The Seattle Times has a story about the tribes’ pursuit of speedier replacement of fish-blocking culverts:

More than 1,000 culverts between the Columbia River and British Columbia, most of them owned by the Washington Department of Transportation, are designed so poorly or in such ill repair that they block or limit access by fish to hundreds of miles of streams.

While the state slowly has been working to fix them, U.S. District Judge Ricardo Martinez ruled for the first time in 2007 that treaty rights required it. He urged the state and tribes to agree on plans. But negotiations stalled after months of talks while the economy collapsed, sending both sides back to court.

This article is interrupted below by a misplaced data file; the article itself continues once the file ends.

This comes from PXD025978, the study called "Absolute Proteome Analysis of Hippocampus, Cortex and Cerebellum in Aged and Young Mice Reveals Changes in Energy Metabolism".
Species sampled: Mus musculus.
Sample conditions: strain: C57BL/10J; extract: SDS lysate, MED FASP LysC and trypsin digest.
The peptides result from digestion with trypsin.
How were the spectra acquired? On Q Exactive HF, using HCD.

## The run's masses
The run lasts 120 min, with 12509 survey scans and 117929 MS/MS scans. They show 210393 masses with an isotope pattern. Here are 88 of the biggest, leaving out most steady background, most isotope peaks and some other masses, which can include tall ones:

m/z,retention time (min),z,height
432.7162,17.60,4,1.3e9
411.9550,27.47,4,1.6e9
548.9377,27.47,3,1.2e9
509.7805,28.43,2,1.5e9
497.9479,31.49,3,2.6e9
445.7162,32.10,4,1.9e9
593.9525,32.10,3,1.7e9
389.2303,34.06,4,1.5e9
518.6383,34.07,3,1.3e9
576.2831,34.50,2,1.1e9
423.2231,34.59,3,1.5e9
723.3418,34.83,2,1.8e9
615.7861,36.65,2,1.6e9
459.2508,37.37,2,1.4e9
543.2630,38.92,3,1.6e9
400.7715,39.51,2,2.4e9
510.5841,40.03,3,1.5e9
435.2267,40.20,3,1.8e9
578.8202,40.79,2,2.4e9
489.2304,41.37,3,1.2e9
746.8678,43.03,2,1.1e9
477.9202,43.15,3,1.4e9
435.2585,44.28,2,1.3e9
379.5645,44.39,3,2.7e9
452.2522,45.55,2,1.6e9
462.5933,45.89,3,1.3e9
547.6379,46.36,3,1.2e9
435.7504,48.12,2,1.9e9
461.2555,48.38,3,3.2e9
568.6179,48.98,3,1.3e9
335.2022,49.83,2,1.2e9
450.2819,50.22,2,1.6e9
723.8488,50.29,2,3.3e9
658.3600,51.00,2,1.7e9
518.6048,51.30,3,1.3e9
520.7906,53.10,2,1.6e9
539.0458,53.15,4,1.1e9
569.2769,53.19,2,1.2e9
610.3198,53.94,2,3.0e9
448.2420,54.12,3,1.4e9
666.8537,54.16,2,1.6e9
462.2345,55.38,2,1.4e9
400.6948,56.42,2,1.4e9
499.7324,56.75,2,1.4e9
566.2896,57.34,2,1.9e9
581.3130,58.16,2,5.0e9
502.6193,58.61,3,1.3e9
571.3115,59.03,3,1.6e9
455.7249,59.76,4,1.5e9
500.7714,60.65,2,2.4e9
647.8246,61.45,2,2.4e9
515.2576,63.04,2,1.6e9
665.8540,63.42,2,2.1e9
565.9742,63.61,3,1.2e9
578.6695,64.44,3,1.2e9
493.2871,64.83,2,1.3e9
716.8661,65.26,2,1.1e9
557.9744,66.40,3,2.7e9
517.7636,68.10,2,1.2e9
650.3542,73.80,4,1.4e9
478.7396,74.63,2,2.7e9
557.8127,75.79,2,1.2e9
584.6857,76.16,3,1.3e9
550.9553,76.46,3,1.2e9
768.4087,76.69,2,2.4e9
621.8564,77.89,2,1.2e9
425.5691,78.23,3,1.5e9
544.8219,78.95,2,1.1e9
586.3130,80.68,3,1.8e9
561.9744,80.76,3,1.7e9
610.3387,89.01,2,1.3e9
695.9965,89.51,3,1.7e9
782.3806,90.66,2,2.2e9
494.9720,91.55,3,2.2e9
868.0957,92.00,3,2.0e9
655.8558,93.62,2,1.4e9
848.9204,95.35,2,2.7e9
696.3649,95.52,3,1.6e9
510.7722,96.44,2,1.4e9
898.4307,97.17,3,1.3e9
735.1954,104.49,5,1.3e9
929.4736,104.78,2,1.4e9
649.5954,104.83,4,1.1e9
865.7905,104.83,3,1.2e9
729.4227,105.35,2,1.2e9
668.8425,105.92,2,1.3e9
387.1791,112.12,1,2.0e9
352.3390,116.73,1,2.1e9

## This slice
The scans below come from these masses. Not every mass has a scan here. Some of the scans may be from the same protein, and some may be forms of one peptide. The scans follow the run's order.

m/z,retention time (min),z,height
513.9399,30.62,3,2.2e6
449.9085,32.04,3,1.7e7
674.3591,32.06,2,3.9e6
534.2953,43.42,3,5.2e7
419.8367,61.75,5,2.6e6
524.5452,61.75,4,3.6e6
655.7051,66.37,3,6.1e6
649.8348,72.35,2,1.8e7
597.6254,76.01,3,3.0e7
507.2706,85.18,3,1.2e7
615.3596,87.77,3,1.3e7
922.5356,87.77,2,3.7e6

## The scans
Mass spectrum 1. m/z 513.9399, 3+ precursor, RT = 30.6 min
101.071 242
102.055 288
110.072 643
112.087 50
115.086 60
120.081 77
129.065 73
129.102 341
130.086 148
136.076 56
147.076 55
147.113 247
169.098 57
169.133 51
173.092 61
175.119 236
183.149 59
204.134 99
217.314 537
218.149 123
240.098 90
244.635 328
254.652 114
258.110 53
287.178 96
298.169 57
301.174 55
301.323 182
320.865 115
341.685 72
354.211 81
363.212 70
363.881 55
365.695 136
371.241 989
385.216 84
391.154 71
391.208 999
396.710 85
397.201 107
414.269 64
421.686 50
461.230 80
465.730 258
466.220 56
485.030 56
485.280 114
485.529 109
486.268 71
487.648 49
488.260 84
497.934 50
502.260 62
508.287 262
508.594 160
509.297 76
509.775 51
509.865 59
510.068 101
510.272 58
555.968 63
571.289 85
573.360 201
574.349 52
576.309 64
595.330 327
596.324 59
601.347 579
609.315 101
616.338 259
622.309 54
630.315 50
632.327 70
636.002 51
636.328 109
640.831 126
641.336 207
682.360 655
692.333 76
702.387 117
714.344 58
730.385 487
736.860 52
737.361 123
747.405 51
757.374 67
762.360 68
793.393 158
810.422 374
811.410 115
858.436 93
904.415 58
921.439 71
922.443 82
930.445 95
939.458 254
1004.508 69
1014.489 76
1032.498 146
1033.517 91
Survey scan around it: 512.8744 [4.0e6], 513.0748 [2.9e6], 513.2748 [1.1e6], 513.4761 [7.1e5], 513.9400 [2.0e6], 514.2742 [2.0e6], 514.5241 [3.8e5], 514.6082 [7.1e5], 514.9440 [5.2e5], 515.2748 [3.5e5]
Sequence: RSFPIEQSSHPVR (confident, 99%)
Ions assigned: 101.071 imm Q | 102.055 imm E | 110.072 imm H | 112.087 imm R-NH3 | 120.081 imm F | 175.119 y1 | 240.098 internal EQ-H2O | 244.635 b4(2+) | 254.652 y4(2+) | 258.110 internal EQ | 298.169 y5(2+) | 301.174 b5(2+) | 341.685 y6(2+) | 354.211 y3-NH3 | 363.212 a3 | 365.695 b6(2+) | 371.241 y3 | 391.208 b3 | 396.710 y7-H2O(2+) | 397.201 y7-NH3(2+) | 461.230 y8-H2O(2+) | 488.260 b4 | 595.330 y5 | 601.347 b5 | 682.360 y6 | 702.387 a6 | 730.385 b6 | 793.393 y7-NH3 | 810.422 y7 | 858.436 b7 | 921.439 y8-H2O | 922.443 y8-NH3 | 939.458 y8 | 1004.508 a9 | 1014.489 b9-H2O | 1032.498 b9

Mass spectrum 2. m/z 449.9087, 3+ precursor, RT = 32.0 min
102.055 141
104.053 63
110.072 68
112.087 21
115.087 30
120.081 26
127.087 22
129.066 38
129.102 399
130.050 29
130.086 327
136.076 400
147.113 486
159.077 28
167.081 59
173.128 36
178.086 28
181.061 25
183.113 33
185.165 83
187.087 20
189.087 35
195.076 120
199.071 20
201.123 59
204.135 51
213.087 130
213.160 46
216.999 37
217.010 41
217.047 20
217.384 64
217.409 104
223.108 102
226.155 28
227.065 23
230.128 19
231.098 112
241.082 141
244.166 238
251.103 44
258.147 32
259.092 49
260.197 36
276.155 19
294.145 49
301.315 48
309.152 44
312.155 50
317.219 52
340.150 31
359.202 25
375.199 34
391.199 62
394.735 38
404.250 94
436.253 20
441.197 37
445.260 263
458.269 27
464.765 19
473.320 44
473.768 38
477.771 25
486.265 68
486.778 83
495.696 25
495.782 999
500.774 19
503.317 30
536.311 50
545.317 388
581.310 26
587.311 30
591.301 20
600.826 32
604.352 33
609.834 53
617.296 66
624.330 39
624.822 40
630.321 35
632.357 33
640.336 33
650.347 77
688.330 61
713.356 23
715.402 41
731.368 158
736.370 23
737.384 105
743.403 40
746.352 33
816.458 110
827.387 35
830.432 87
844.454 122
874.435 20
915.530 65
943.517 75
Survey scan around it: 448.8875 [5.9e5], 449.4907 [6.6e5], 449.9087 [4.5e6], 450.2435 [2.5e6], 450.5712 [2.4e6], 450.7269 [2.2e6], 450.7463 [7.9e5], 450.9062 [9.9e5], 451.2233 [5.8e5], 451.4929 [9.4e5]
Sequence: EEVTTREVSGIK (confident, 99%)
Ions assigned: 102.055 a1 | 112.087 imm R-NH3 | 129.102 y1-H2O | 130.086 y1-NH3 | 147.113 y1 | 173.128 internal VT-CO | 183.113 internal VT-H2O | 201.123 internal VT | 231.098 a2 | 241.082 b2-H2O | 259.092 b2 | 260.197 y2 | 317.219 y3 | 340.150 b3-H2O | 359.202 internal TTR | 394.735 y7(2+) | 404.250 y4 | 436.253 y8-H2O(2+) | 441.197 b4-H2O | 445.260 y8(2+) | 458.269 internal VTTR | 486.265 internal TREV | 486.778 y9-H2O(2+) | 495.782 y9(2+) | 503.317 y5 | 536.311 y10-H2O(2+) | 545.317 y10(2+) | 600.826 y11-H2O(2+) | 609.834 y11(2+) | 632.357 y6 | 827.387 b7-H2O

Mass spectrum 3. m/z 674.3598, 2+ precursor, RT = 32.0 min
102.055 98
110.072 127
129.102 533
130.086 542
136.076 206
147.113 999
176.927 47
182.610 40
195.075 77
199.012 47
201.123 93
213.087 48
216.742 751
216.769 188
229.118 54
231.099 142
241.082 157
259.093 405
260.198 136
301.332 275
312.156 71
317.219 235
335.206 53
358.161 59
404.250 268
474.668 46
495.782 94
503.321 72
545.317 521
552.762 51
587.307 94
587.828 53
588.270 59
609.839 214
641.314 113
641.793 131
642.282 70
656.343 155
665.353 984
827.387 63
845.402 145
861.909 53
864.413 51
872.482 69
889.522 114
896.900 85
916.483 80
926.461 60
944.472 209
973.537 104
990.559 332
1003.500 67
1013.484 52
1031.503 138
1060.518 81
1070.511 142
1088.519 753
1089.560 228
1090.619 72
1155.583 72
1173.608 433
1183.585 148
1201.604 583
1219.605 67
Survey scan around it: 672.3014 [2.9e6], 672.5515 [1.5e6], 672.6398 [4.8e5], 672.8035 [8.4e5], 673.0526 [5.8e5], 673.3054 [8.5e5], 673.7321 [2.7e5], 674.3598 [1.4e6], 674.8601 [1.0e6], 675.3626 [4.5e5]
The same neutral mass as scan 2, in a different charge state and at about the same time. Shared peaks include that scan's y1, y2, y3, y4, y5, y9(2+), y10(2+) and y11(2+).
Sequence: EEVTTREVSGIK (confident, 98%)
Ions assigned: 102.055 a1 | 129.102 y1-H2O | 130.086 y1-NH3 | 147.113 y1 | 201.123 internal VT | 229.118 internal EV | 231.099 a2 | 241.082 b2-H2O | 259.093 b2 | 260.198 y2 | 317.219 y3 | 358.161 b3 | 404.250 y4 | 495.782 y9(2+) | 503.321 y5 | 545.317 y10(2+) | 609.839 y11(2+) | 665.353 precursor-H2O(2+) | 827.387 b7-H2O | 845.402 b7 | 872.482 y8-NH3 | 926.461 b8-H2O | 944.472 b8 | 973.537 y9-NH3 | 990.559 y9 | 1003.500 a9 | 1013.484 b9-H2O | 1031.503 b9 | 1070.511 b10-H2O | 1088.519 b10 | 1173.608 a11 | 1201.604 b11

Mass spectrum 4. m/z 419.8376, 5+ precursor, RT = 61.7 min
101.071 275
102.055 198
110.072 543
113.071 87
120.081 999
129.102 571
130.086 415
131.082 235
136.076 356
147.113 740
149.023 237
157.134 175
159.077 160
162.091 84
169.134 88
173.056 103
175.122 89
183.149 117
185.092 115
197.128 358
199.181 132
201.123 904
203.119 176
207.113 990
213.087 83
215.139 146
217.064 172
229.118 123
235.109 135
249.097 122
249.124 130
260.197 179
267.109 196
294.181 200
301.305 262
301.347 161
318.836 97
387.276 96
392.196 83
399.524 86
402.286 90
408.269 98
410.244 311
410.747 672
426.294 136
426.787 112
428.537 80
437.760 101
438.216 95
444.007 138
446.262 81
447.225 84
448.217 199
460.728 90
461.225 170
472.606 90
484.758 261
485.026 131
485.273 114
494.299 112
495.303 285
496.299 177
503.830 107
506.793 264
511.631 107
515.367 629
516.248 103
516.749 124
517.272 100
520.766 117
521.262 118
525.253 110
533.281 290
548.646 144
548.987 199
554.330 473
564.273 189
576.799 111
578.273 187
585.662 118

For a weary tribal fisherman who has been at this as long as Frank, it all feels a bit too much like dithering.

“I’m 78 right now and still in the courtroom all day, still talking about fixing the salmon problem,” Frank said. “It never seems to get done, and we’re running out of time.”